Like other text editors, Notepad++ (which is recommended by the basic tutorial) uses a system called Syntax Highlighting which helps in coding by visually identifying different parts of code with color. This allows you to more easily read the code, helping both in drawing it up and spotting errors. It is also relatively easy to modify the syntax, changing what is highlighted and how the highlighting works.
Notepad++ does not come with the ChoiceScript Syntax Highlighter pre-installed. However, one has been created and can be downloaded and installed easily.
After downloading the choicescript.xml file, follow the steps described below.
- Open Notepad++
- Click on the "language" drop-down menu and select "Define your language" and a new window will open.
- Click the import button and navigate to the location where you downloaded the choicescript.xml file (usually it will be in your downloads folder). A pop up should now confirm the import was successful.
- Above the import button, click on the drop-down "User Define Language" field and select choicescript.
- Close the window and exit Notepad++
- Open Notepad++ once again, go back to the language menu, and at the bottom between "Define your language" and "User-Defined" you should find "choicescript". Select it and and your code should automatically be highlighted.
The Syntax Highlighter is short and easily modified by going to Language > Define your language and selecting choicescript in the User language menu at the top of the new window. This will cover editing the syntax highlighter in Notepad++. There are three categories that every part of the highlighter falls into: Settings, Keywords and Style.
Most of the settings will not make a large difference if changed, and should probably be left as they are. The only one that people may have different opinions on are caseIgnored, which some people may wish to change to "no" to force the highlighter to only highlight things that have the same case.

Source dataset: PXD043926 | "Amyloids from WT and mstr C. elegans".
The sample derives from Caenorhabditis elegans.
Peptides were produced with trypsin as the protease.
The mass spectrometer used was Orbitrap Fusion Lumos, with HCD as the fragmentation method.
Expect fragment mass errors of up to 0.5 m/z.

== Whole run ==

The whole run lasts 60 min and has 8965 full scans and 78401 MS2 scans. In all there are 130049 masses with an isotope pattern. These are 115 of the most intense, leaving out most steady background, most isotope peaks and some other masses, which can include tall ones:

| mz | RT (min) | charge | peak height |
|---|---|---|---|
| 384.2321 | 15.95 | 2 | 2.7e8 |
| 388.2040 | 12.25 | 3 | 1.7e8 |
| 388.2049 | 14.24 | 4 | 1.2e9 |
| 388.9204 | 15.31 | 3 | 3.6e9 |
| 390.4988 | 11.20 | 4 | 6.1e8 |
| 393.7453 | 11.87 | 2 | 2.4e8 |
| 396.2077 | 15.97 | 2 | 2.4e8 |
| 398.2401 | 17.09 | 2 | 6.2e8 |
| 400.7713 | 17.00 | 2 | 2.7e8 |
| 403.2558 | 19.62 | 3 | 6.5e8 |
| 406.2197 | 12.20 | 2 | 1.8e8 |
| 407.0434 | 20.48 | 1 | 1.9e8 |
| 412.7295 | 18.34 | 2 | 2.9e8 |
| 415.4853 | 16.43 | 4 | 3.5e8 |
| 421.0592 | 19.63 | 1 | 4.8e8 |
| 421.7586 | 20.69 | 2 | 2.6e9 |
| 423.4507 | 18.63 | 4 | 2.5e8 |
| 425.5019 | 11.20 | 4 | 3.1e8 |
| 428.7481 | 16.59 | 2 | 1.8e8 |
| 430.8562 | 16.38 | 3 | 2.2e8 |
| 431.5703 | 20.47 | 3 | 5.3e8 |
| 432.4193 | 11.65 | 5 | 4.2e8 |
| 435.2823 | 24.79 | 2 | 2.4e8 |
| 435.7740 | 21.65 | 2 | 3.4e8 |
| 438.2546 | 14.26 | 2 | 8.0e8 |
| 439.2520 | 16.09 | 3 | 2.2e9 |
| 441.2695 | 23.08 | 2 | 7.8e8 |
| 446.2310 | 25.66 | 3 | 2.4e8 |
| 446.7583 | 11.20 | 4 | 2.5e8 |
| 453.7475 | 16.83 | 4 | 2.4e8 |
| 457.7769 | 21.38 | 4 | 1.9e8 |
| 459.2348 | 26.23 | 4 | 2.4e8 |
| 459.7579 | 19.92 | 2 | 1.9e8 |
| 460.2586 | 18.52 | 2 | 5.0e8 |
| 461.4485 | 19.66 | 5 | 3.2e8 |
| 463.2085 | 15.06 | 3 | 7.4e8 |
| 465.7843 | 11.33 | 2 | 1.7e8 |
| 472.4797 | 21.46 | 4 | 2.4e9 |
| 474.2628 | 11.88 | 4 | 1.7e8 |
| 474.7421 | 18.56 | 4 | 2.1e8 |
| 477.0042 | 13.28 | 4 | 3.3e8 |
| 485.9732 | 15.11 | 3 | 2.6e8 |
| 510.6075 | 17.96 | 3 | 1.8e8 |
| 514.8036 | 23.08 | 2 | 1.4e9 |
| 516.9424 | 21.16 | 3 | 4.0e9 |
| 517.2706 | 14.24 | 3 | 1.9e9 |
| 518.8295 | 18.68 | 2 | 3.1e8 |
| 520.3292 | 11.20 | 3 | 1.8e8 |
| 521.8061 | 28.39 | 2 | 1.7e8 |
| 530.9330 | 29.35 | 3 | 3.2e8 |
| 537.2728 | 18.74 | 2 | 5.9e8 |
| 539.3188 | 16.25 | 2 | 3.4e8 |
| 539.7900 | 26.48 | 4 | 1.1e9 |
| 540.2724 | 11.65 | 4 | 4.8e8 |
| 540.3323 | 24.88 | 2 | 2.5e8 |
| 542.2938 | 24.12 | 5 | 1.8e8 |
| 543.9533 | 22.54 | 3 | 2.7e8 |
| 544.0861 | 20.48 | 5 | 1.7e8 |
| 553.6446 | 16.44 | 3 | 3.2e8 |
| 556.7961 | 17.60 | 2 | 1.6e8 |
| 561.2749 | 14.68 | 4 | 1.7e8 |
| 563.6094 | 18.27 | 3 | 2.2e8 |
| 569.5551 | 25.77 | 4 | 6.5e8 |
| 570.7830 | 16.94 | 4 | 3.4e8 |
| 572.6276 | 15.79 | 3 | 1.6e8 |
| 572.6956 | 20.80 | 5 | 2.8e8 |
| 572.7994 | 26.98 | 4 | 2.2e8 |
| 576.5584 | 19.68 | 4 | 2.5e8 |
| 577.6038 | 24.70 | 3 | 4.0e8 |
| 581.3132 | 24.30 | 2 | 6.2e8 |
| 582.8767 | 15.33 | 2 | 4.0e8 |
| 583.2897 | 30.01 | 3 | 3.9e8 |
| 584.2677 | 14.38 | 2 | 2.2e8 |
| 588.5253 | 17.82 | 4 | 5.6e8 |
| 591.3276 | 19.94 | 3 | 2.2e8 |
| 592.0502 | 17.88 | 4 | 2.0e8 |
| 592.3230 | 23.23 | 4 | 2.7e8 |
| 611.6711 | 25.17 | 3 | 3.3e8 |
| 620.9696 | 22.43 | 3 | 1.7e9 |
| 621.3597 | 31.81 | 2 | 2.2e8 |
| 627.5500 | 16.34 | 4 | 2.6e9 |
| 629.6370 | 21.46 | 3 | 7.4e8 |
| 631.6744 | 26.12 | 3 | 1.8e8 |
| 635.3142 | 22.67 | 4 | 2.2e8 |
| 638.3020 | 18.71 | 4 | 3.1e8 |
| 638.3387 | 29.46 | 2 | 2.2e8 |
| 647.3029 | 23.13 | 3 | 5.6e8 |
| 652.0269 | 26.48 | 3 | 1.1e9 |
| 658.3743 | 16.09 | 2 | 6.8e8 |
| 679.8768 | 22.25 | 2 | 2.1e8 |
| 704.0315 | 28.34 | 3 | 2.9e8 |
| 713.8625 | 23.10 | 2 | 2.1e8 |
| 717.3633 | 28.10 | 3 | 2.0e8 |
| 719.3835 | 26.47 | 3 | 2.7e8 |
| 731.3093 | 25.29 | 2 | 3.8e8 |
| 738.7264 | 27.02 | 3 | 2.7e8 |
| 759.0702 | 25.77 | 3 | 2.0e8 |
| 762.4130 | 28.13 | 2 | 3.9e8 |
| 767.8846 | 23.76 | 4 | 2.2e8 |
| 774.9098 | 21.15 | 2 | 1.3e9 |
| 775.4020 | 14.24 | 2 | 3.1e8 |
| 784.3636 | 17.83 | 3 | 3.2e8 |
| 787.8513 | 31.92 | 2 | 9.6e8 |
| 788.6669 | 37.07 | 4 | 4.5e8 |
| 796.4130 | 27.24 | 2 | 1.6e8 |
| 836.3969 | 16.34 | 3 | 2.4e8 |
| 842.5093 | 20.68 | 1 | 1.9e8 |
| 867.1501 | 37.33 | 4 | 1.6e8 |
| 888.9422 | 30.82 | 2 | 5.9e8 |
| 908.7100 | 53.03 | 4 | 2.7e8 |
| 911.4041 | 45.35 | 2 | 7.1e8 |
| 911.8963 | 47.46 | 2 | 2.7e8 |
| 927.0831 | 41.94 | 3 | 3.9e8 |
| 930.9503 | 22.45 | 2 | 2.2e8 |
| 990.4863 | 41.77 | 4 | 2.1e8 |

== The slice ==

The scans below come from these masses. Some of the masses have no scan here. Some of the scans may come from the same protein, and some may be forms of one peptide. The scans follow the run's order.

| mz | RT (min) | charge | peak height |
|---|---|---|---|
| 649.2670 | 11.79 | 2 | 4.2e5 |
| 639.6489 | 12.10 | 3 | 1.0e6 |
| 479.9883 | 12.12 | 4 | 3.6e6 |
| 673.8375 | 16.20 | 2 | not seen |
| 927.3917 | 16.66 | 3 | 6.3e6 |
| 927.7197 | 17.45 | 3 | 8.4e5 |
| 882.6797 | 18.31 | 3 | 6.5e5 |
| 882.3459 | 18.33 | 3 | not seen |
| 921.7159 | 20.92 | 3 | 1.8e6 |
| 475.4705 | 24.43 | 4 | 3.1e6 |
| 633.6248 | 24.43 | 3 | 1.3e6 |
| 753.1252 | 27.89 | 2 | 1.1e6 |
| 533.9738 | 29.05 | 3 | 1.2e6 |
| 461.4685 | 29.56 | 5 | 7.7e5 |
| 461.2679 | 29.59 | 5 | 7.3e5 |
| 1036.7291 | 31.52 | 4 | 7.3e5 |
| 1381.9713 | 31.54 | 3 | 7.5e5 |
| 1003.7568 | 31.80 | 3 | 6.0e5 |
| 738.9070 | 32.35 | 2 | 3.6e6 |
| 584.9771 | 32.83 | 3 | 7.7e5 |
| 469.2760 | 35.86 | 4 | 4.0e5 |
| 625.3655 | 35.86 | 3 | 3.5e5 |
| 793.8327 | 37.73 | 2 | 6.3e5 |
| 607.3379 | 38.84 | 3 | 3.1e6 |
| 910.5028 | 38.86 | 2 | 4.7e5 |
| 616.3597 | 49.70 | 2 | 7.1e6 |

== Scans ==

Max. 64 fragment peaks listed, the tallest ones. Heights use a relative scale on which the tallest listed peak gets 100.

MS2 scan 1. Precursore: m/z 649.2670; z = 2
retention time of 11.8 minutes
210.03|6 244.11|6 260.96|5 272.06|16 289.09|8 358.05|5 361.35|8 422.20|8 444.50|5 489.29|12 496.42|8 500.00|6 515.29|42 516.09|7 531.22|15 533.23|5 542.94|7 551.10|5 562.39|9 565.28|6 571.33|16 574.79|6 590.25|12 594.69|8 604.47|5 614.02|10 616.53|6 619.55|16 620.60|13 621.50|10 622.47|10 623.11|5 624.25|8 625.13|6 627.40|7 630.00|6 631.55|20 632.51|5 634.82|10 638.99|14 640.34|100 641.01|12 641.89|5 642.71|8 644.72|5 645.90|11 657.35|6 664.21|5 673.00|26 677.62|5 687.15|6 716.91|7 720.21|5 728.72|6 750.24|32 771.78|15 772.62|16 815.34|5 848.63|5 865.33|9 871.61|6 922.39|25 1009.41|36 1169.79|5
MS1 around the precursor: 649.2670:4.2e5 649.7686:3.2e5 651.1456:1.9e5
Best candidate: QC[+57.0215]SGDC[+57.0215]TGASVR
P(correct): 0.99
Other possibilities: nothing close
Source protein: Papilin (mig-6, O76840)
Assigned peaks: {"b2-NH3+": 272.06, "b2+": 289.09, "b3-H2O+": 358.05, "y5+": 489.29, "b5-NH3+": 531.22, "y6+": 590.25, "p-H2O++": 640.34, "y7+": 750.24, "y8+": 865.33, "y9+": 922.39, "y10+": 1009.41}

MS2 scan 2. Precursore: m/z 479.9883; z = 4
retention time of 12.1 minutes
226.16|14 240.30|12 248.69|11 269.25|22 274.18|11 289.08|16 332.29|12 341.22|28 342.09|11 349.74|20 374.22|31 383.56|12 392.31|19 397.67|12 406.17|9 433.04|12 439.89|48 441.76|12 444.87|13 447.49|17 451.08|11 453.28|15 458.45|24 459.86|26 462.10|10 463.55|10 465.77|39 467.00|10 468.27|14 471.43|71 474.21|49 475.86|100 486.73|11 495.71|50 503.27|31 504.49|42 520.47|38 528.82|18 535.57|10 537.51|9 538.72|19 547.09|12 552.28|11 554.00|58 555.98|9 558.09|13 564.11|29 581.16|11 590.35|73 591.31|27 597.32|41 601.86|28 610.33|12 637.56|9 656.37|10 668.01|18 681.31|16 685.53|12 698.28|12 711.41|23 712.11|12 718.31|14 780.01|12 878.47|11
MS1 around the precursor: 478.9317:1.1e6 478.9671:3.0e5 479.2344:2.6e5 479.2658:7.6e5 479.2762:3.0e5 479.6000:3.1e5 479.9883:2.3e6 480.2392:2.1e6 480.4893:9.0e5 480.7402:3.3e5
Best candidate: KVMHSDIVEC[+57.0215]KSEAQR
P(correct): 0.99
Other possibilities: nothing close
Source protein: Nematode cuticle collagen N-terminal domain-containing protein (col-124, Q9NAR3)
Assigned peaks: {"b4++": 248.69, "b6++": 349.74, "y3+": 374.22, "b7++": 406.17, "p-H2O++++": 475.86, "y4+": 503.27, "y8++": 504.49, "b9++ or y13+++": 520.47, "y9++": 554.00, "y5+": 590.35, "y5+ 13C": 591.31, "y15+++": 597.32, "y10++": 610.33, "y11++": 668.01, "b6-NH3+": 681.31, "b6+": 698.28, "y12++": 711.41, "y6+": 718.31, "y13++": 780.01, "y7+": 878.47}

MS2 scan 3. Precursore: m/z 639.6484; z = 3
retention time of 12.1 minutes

There are four possible lists of keywords, three of which are used to begin with. There are also lines for "Comment" (the *comment command), "Operators" (a number of symbols used in CS, such as parentheses, the equals sign, and exclamation points) and "Delimiters" (Which are quotation marks).
The keywords themselves are easy enough to figure out (simply leave a space and write in the new words to add to the list). One trick you might want to try is, if you have some important variables or other keywords you want highlighted, to list them in the forth keywords list (but remember to change the color it highlights them, see style below).
However, operators and delimiters require a little more care. For the most part you should probable leave them (or, if you don't like it highlighting them, you can simply delete what's in them (so that they look like the "Folder+"/"Folder-" lines). There is one exception you might find though. If you have a lot of coding in the middle of text, you may find that delimiters affect more than you want. In that case you'll probably want to move them to operators. Simply cut what's listed for delimiters, put a space at the end of the operators, and paste.
For the most part, there is only one thing to do in style, which is change the color. To do so, you'll want to look online for "hex color codes" (Here is a good one to use). You'll see two colors for each: fg (foreground) and bg (background) which mean the color of the character, and the color of the background of the character.